Cornerstone-funded organizations lose money, assistance
Owner and founder of Fallin Pines Critter Rescue, Shirley Cannan often represents the last hope for wild and exotic animals that have been turned away from traditional shelters. And with the recent cancellation of UCF's Cornerstone class, she and other organizations are left to compensate for their funding.
The College of Business Administration canceled the class in June after 22 years, putting an end to more than a decade of donations to Fallin Pines.
"People come out here and their jaws drop. But I'm telling you this, none of this place — the building, the enclosures, the new roofs, the whole four acres, the fencing, which is 8 feet high because we have kangaroos that run the property — none of it would be possible without UCF," Cannan said. "That fencing alone was $29,981, and UCF fundraised and paid every penny of it. I couldn't have paid for that. I would have had to fundraise forever."
Since the 2004 fall semester, Cannan said UCF students have been contributing roughly $30,000 a year to Fallin Pines.
Through funding made possible by the Cornerstone class, UCF students have helped build the shelter from the ground up, applying their business skills and collaborating to raise funds that supported new fencing, enclosures and veterinary needs.
"UCF helped a lot, so now that we don't have UCF, a lot of the stuff I have to try to do myself," Cannan said. "I can't afford to be running everything to the vet anymore, that's a lot of money — money that we aren't getting anymore."
Fallin Pines is among a number of local charities and organizations that had partnered with UCF to receive funding, such as New Hope for Kids, an organization based in Maitland that helps families cope with loss and life-threatening illnesses.
UCF Cornerstone teams have been helping fund the Wishes for Kids program within New Hope for Kids since 2003.
"Their willingness combined with our need for funding and student involvement opened the door to an extraordinary experience," said Rosemarie Wilder, the director of the Wish for Kids program.
For the past 12 years, Wilder has worked and collaborated with approximately 2,400 students to form a cohesive team, stage events and generate media coverage to raise funds for the program.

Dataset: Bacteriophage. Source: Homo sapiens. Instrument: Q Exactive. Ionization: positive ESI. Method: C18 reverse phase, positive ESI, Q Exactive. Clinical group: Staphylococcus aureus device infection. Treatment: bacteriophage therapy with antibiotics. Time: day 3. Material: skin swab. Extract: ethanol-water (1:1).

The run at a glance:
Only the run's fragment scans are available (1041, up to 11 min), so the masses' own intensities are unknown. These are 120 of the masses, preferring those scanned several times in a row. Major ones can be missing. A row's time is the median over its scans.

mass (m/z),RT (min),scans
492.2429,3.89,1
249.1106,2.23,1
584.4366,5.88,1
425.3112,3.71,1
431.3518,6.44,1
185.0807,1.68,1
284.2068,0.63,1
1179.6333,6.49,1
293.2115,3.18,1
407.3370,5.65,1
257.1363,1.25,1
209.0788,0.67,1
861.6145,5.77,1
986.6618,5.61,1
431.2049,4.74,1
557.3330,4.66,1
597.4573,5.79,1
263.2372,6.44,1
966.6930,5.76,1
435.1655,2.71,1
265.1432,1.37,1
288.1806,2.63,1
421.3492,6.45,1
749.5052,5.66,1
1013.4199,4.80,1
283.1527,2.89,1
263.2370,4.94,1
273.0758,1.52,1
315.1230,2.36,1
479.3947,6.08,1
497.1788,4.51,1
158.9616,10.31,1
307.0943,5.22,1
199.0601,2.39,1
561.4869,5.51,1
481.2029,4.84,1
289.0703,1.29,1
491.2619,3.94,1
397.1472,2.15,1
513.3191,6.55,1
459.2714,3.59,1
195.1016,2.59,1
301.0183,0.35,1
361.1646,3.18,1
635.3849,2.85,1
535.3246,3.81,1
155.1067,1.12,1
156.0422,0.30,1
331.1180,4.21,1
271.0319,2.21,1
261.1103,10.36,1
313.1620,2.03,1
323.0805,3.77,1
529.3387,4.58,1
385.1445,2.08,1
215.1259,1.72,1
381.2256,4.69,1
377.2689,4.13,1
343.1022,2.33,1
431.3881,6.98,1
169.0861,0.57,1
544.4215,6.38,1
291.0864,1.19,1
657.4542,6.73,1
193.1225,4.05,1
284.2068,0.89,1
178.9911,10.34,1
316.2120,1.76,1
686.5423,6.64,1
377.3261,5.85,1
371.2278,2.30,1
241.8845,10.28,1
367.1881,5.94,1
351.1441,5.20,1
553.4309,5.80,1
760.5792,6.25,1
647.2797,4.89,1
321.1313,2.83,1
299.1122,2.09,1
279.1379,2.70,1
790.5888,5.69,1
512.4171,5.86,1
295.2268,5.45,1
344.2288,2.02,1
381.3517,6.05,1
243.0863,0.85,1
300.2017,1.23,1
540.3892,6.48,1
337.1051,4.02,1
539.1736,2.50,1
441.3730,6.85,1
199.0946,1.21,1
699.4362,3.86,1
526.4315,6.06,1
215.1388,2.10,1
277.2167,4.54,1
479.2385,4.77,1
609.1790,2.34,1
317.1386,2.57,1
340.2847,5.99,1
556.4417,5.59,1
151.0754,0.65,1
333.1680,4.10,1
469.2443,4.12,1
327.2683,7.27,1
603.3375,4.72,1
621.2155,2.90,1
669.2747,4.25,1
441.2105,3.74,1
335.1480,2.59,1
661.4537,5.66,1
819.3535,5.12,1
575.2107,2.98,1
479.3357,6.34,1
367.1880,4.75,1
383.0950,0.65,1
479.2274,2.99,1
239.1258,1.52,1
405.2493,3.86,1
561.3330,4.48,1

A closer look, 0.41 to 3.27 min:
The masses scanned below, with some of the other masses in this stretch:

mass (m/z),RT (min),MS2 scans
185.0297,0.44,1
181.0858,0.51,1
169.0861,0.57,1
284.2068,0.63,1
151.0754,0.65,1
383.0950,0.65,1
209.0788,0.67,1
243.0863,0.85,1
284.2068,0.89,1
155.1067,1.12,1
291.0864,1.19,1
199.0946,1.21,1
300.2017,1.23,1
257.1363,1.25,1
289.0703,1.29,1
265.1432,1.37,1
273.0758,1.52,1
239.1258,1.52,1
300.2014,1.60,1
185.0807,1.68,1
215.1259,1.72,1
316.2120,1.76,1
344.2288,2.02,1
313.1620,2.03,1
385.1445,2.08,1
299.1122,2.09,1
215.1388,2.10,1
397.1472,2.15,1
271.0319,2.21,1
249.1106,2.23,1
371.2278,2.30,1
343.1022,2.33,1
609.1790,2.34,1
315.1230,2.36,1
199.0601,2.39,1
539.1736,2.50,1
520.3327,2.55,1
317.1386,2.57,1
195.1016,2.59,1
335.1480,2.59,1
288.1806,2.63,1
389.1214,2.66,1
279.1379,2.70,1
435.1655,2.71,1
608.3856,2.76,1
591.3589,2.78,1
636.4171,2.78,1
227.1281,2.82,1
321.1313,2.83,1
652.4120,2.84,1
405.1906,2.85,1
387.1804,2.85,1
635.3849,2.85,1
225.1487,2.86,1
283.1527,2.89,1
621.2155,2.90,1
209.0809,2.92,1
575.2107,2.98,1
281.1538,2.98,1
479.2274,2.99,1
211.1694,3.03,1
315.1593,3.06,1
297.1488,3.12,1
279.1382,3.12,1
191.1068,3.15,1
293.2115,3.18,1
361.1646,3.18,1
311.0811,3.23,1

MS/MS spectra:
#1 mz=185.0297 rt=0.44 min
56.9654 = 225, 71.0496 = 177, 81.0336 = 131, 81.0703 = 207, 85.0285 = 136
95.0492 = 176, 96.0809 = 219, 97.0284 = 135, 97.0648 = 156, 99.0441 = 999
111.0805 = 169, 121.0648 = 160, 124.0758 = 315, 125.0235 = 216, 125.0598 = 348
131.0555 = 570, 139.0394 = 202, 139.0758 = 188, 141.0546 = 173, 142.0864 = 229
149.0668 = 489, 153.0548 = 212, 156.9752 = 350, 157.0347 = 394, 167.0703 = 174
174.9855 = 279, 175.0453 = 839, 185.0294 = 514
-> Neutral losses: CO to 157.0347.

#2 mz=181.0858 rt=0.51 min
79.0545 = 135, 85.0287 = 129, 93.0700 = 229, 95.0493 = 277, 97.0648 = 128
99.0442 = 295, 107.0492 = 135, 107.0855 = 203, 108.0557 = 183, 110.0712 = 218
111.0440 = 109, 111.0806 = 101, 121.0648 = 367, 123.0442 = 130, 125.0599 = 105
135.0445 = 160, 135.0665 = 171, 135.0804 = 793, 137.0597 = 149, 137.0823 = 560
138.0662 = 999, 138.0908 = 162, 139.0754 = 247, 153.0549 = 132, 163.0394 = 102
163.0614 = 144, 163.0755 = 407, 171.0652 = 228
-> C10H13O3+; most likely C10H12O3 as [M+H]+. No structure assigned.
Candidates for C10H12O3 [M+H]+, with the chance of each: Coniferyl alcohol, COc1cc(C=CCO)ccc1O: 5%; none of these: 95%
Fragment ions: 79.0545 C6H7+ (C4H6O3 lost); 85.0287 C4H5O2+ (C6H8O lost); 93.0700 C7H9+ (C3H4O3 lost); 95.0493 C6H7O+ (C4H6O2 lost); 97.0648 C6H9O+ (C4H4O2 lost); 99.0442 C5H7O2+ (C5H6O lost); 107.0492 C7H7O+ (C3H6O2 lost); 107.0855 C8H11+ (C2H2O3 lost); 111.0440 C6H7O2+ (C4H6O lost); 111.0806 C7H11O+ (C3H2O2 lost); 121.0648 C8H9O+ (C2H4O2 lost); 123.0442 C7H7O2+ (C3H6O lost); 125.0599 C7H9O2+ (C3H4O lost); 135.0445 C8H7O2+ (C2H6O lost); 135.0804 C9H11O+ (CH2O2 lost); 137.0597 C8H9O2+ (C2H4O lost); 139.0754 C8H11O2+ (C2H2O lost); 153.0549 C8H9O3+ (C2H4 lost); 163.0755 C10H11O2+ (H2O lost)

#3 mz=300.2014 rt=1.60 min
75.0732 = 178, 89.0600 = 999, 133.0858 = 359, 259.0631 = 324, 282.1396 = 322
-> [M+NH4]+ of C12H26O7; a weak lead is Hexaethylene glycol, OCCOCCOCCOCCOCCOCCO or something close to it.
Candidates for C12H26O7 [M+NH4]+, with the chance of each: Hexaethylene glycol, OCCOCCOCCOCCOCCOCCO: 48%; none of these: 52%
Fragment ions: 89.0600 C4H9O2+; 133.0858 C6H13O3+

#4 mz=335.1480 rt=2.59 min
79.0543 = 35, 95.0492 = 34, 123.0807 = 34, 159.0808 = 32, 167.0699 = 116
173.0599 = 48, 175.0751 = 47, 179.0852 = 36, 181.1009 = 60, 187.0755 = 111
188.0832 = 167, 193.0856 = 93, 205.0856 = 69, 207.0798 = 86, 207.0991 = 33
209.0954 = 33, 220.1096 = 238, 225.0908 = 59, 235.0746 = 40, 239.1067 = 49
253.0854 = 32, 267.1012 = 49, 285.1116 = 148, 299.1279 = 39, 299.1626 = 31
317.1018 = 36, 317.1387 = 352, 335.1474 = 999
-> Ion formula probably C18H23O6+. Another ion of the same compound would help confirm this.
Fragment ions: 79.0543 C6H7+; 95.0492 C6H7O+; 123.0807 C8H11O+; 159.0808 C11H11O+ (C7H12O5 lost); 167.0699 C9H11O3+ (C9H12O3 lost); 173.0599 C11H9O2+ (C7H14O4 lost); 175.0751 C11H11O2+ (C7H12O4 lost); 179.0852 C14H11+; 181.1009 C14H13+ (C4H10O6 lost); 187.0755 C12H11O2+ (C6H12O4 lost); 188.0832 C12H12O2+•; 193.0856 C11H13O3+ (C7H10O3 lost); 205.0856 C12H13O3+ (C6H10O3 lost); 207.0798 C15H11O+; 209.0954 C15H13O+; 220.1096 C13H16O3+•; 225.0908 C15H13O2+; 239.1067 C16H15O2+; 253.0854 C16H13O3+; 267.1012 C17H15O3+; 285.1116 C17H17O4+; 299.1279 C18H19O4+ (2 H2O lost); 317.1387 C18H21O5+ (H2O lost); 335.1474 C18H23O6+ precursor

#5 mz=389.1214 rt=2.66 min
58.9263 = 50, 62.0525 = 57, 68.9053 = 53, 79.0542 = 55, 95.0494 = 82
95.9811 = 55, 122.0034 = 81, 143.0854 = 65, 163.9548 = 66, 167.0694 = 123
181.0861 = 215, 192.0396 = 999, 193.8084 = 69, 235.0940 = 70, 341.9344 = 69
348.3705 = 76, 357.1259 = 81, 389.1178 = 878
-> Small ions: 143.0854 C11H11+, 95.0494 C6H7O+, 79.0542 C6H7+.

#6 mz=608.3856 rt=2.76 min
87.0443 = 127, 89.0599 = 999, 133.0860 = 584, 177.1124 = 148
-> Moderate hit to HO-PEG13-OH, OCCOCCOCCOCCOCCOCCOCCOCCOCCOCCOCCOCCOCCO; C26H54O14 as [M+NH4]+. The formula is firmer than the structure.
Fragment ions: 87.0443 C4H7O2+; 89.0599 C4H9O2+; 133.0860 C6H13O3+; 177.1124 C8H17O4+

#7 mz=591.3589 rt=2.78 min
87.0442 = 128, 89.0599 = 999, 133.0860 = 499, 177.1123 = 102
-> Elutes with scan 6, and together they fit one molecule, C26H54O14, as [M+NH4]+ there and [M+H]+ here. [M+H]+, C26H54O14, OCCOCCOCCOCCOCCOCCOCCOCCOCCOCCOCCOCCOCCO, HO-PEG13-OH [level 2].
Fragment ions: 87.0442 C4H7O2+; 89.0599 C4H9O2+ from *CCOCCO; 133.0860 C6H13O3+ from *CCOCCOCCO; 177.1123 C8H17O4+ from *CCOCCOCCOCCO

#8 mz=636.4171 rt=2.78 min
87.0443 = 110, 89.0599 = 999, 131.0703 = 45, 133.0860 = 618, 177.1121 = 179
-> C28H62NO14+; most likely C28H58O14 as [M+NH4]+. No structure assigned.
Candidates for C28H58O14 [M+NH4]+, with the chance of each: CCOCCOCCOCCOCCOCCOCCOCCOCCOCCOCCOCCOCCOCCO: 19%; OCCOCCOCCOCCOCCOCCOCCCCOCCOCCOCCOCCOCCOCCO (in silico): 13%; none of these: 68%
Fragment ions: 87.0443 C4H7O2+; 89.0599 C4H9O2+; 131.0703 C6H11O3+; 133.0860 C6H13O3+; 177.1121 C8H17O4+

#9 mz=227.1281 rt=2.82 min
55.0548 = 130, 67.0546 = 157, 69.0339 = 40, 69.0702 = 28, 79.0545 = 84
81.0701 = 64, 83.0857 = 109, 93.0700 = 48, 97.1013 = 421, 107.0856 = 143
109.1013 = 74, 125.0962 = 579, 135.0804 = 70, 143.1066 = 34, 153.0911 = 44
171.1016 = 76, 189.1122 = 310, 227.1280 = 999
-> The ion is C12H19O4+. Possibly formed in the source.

Wilder said students raised 40 to 50 percent of costs related to the wish of the child they had "adopted," amounting to approximately $45,000 annually.
"The teams not only raised funds, they also planned and implemented a wish celebration to honor their wish child," Wilder said. "They canvassed the Central Florida area sharing New Hope for Kids' mission and personally gave of themselves to bring joy to children who were very sick and to help them forget that for a while."
According to both Fallin Pines and New Hope for Kids, they were officially notified in April that the funding would be discontinued at the conclusion of the spring semester.
However, Roy Reid, executive director of communications at UCF's College of Business Administration, said a number of organizations were contacted a year and a half in advance when the changes were first being discussed.
The official letter, sent out in April, encouraged the organizations to provide feedback as to how the College of Business Administration could continue to support the local community, Reid said.
The organizations that had maintained a long-term relationship with UCF must now find a way to compensate for funds and volunteers.
"Developing a new fundraising event that would compensate for $50,000 annually is a steep challenge," Wilder said. "Beyond the funding, it is nearly impossible to replace 200 students who share their enthusiasm, compassion and dedication for helping our children. Their influence was felt by children who were amazed that college students would want to give them a party and spend time with them.
"They cannot be replaced and no amount of money can compensate for UCF's excellent students. I am so proud and privileged to have worked with some of the finest young adults of this generation."
Yet, some students, such as Brianna Reynolds, a junior business management major, plan on continuing to give back to the organizations they impacted during their experience with Cornerstone.
Reynolds, who fundraised money for Cannan's shelter during her time in the class, said she plans on volunteering again this semester after learning about the positive impact of the organization.
"One of the biggest things I took away from the experience was seeing how grateful Shirley was," she said. "When we took a tour of the place, we were able to see all of the structures that were built from previous Cornerstone classes.
"It really helped to see the impact that I was able to make."
Although Reynolds plans on continuing her community service, she said she wishes the organization would stay because it benefited everyone involved.
"I think it was really good for business students to remember that everything they do has an impact, and [it's] a really good way for UCF to impact their surrounding community," she said.
Although the Cornerstone program has ended, the impact it had on local non-profits will continue to leave a lasting legacy.
"I feel like I put the money where it had to go, where I wanted it to go, to make the animals comfortable and happy," Cannan said. "I bless UCF every fricken day, every day, because without them, this place wouldn't be what it is. And yes, it came to an end, but we had an 11-year, fantastic run."
Daniela Marin is the Entertainment Editor for the Central Florida Future.